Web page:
China recently ordered local governments to make every effort to resolve social disputes to prevent protests from spreading to the capital.

Beijing’s Fight To Clear The Air

0:52pm UK, Sunday July 20, 2008 – James Jordan, Sky News Online

Motorists in Beijing can only drive every other day as the city battles to clean up air quality for the Olympics.

The Chinese government is hoping to tackle Beijing’s smog for the Olympics

Cars with licence plates that end in an odd number are banned from the roads every second day, to alternate with cars sporting even-numbered plates.

There have been concerns about air quality in the Chinese capital ever since it was awarded the Games by the International Olympic Committee in 2001.

So far, more than £8.5bn has been spent by the city’s authorities to try to beat the smog.

The cash has been spent on shutting down factories, unleashing cloud seeders to encourage rain and now the car ban.

It is estimated that there are about 3.5 million vehicles on the roads in Beijing and the ban, first trialled in August 2007, will reduce road numbers by around one million a day.

Drivers will be compensated by not having to pay road and vehicle taxes for three months – at a cost of £93m to the government.

Also, 70% of all government cars and trucks owned by state-run enterprises will be banned from the roads for the two-month period.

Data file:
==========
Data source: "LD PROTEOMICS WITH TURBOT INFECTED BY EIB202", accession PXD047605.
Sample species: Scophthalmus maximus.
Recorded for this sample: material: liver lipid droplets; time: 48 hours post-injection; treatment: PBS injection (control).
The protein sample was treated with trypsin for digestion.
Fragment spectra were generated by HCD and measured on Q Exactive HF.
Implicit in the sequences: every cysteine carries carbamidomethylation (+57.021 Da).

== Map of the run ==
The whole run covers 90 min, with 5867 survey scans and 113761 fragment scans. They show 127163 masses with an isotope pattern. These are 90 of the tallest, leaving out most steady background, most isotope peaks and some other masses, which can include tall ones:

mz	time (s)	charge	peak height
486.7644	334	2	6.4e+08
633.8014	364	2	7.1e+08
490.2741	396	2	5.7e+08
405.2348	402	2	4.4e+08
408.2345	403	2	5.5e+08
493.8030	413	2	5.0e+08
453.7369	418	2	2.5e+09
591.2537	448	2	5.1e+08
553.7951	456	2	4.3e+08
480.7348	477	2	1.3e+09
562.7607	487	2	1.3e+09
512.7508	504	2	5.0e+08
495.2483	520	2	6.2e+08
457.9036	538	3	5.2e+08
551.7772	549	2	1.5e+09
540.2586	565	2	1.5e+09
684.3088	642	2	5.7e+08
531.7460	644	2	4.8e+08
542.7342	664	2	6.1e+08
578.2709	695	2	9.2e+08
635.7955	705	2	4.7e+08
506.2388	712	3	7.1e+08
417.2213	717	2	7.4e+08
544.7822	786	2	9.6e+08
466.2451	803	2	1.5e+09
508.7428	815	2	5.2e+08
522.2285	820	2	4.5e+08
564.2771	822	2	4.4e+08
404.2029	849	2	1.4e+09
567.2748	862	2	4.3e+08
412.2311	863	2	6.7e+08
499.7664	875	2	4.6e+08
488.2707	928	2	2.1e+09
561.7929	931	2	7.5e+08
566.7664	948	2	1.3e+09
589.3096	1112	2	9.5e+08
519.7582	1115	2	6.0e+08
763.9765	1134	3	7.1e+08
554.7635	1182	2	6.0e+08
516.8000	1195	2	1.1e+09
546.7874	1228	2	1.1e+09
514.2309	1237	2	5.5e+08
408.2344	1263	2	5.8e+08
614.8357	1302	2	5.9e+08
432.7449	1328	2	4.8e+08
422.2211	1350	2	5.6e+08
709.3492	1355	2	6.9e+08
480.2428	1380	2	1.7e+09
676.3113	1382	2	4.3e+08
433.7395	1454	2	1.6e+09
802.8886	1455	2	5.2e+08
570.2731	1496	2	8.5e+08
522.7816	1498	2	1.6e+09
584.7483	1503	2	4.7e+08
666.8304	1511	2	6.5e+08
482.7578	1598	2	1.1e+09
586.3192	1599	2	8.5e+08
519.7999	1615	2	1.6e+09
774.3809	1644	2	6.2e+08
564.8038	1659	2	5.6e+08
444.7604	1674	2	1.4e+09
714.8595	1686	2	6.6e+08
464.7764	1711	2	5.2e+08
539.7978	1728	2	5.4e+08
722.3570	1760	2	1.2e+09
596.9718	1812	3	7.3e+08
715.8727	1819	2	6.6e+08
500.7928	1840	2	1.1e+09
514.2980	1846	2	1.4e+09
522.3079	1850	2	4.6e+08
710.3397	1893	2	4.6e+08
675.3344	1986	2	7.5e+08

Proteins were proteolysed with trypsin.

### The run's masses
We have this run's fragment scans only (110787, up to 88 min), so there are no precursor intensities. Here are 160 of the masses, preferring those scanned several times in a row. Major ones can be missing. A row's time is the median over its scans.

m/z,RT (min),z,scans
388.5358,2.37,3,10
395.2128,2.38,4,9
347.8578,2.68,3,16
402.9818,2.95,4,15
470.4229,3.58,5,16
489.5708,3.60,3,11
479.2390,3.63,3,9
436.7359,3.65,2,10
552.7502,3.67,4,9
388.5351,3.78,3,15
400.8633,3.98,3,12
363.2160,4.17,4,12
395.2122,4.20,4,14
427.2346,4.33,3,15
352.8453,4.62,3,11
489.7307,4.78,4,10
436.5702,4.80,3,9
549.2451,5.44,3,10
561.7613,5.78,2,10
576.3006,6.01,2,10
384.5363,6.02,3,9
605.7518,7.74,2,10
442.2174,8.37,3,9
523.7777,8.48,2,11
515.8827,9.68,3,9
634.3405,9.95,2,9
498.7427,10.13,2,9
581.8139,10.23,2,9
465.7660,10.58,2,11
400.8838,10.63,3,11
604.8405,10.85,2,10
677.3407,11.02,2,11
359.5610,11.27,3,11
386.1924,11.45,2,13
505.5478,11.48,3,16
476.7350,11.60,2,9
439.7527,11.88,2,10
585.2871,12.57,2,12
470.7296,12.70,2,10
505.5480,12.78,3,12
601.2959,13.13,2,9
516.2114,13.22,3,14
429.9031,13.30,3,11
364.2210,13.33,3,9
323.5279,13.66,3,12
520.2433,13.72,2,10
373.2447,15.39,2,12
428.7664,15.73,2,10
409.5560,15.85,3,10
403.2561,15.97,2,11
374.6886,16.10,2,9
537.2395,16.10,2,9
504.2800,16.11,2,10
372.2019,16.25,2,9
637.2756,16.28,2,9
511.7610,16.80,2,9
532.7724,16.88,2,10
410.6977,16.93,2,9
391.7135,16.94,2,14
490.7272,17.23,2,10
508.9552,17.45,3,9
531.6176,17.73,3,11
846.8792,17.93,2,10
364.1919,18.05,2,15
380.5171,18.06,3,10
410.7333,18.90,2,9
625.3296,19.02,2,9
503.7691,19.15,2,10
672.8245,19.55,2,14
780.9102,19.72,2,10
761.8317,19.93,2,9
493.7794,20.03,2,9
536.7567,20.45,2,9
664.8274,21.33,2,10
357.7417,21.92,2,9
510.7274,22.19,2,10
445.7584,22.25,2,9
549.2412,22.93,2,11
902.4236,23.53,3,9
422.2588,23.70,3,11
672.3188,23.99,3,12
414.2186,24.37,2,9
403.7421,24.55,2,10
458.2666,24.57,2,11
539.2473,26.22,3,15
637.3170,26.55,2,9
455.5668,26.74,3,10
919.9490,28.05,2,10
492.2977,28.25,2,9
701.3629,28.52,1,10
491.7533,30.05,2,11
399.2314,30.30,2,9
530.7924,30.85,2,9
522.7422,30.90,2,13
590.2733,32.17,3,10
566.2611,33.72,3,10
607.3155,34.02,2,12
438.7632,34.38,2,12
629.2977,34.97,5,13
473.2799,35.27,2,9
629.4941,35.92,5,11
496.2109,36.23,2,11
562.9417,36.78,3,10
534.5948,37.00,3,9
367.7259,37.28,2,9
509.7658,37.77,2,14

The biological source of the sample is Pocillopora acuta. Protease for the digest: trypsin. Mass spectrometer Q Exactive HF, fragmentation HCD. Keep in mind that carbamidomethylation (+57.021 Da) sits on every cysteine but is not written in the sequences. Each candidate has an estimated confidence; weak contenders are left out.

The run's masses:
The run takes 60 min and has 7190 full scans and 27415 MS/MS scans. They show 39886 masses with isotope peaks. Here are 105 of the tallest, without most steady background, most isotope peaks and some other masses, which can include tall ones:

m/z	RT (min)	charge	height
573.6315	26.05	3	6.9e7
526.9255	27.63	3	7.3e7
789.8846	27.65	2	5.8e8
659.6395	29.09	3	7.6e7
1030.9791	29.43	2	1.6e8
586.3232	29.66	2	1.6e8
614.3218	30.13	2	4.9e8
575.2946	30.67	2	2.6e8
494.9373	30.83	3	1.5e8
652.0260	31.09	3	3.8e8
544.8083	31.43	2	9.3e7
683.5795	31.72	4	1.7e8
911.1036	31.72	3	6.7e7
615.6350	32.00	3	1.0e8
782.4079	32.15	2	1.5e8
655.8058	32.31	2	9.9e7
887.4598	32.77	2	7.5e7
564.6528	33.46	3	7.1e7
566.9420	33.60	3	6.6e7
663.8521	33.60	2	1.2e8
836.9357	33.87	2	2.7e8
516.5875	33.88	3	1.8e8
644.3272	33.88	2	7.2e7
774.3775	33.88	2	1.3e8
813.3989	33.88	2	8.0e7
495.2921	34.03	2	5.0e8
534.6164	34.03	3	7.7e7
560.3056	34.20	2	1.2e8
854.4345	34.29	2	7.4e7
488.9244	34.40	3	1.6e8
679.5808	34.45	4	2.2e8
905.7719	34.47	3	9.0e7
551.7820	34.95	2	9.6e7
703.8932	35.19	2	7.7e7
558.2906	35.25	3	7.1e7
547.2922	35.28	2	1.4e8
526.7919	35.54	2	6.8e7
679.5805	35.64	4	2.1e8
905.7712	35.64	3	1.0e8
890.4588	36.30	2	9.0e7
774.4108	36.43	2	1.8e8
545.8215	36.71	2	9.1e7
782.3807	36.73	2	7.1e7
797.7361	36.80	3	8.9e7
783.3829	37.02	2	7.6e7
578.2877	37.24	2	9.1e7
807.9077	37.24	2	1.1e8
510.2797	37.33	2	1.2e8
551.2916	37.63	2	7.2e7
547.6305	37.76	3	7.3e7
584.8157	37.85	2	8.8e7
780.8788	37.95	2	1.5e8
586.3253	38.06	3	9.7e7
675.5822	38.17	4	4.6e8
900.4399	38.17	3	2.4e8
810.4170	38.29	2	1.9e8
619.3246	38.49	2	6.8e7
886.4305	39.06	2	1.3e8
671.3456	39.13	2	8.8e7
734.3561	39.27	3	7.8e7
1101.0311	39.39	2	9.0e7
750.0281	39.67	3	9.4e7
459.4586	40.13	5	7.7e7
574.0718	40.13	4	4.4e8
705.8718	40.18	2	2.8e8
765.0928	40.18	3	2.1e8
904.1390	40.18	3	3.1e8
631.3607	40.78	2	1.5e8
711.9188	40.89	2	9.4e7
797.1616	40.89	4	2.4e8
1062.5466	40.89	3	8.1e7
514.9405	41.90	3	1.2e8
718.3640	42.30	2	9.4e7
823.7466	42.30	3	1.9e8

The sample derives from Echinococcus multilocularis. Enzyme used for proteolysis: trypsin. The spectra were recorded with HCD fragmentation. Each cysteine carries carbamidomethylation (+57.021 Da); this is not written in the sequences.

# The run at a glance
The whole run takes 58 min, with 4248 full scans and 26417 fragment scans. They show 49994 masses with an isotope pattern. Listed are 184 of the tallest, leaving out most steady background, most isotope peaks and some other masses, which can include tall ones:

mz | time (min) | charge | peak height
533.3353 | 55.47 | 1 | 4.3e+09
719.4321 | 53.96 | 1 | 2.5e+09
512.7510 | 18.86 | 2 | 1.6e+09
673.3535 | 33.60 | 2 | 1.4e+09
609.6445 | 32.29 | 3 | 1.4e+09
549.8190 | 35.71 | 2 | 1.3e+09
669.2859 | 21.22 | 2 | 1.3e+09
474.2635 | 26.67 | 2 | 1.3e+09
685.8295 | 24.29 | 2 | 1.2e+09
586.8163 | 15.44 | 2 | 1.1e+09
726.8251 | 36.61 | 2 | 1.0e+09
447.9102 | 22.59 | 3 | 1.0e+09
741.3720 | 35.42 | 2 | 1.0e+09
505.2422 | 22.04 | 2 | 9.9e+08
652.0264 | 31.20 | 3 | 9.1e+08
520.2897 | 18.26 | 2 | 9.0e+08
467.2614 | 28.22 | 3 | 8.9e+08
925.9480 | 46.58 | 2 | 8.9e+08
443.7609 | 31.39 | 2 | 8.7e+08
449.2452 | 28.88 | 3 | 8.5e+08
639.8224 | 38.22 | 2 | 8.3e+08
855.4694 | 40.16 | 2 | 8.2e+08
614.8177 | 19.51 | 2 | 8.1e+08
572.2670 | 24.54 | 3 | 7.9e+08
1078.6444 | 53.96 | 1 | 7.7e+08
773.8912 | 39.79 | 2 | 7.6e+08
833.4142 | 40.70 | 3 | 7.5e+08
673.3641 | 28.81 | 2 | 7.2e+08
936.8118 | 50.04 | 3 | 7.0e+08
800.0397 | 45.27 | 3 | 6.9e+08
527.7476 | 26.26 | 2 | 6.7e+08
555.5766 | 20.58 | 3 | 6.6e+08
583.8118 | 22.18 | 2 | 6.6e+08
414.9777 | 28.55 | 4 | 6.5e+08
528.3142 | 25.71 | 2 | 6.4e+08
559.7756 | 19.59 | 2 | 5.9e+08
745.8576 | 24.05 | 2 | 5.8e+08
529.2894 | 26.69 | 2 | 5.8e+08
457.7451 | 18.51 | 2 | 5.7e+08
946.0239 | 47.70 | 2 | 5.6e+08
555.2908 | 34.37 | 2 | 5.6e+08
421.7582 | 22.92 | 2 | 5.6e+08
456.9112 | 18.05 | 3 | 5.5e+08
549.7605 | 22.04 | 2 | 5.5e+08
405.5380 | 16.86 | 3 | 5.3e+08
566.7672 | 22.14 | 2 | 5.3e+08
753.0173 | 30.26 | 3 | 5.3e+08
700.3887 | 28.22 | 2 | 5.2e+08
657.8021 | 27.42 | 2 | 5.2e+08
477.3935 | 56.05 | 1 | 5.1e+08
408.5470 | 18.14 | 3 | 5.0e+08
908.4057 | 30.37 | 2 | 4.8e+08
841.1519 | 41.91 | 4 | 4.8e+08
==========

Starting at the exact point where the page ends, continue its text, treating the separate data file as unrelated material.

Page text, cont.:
At the British team’s final news conference in London before the Games, chef de mission Simon Clegg said: “With the smog, in the main, things are improving and there are still some substantial changes to be implemented – the reduction of cars on the road and implementation of Olympic lanes.

“I’m really confident the Chinese will be able to deliver a blue-skies games, which was their dream.”

It is feared that the pollution levels may trigger respiratory disorders like asthma and pose a health risk for the 10,000 athletes who participate in the Games from August 8-24.

The IOC has already indicated that certain events may be rescheduled if they deam the air quality is unsafe.

The British teams will wear specially designed masks, and Ethiopian athlete Haile Gebrselassie has said he won’t run the marathon for health reasons.

Australia has recently said its athletes will remain in Hong Kong during the opening ceremony to limit their exposure to polluted air.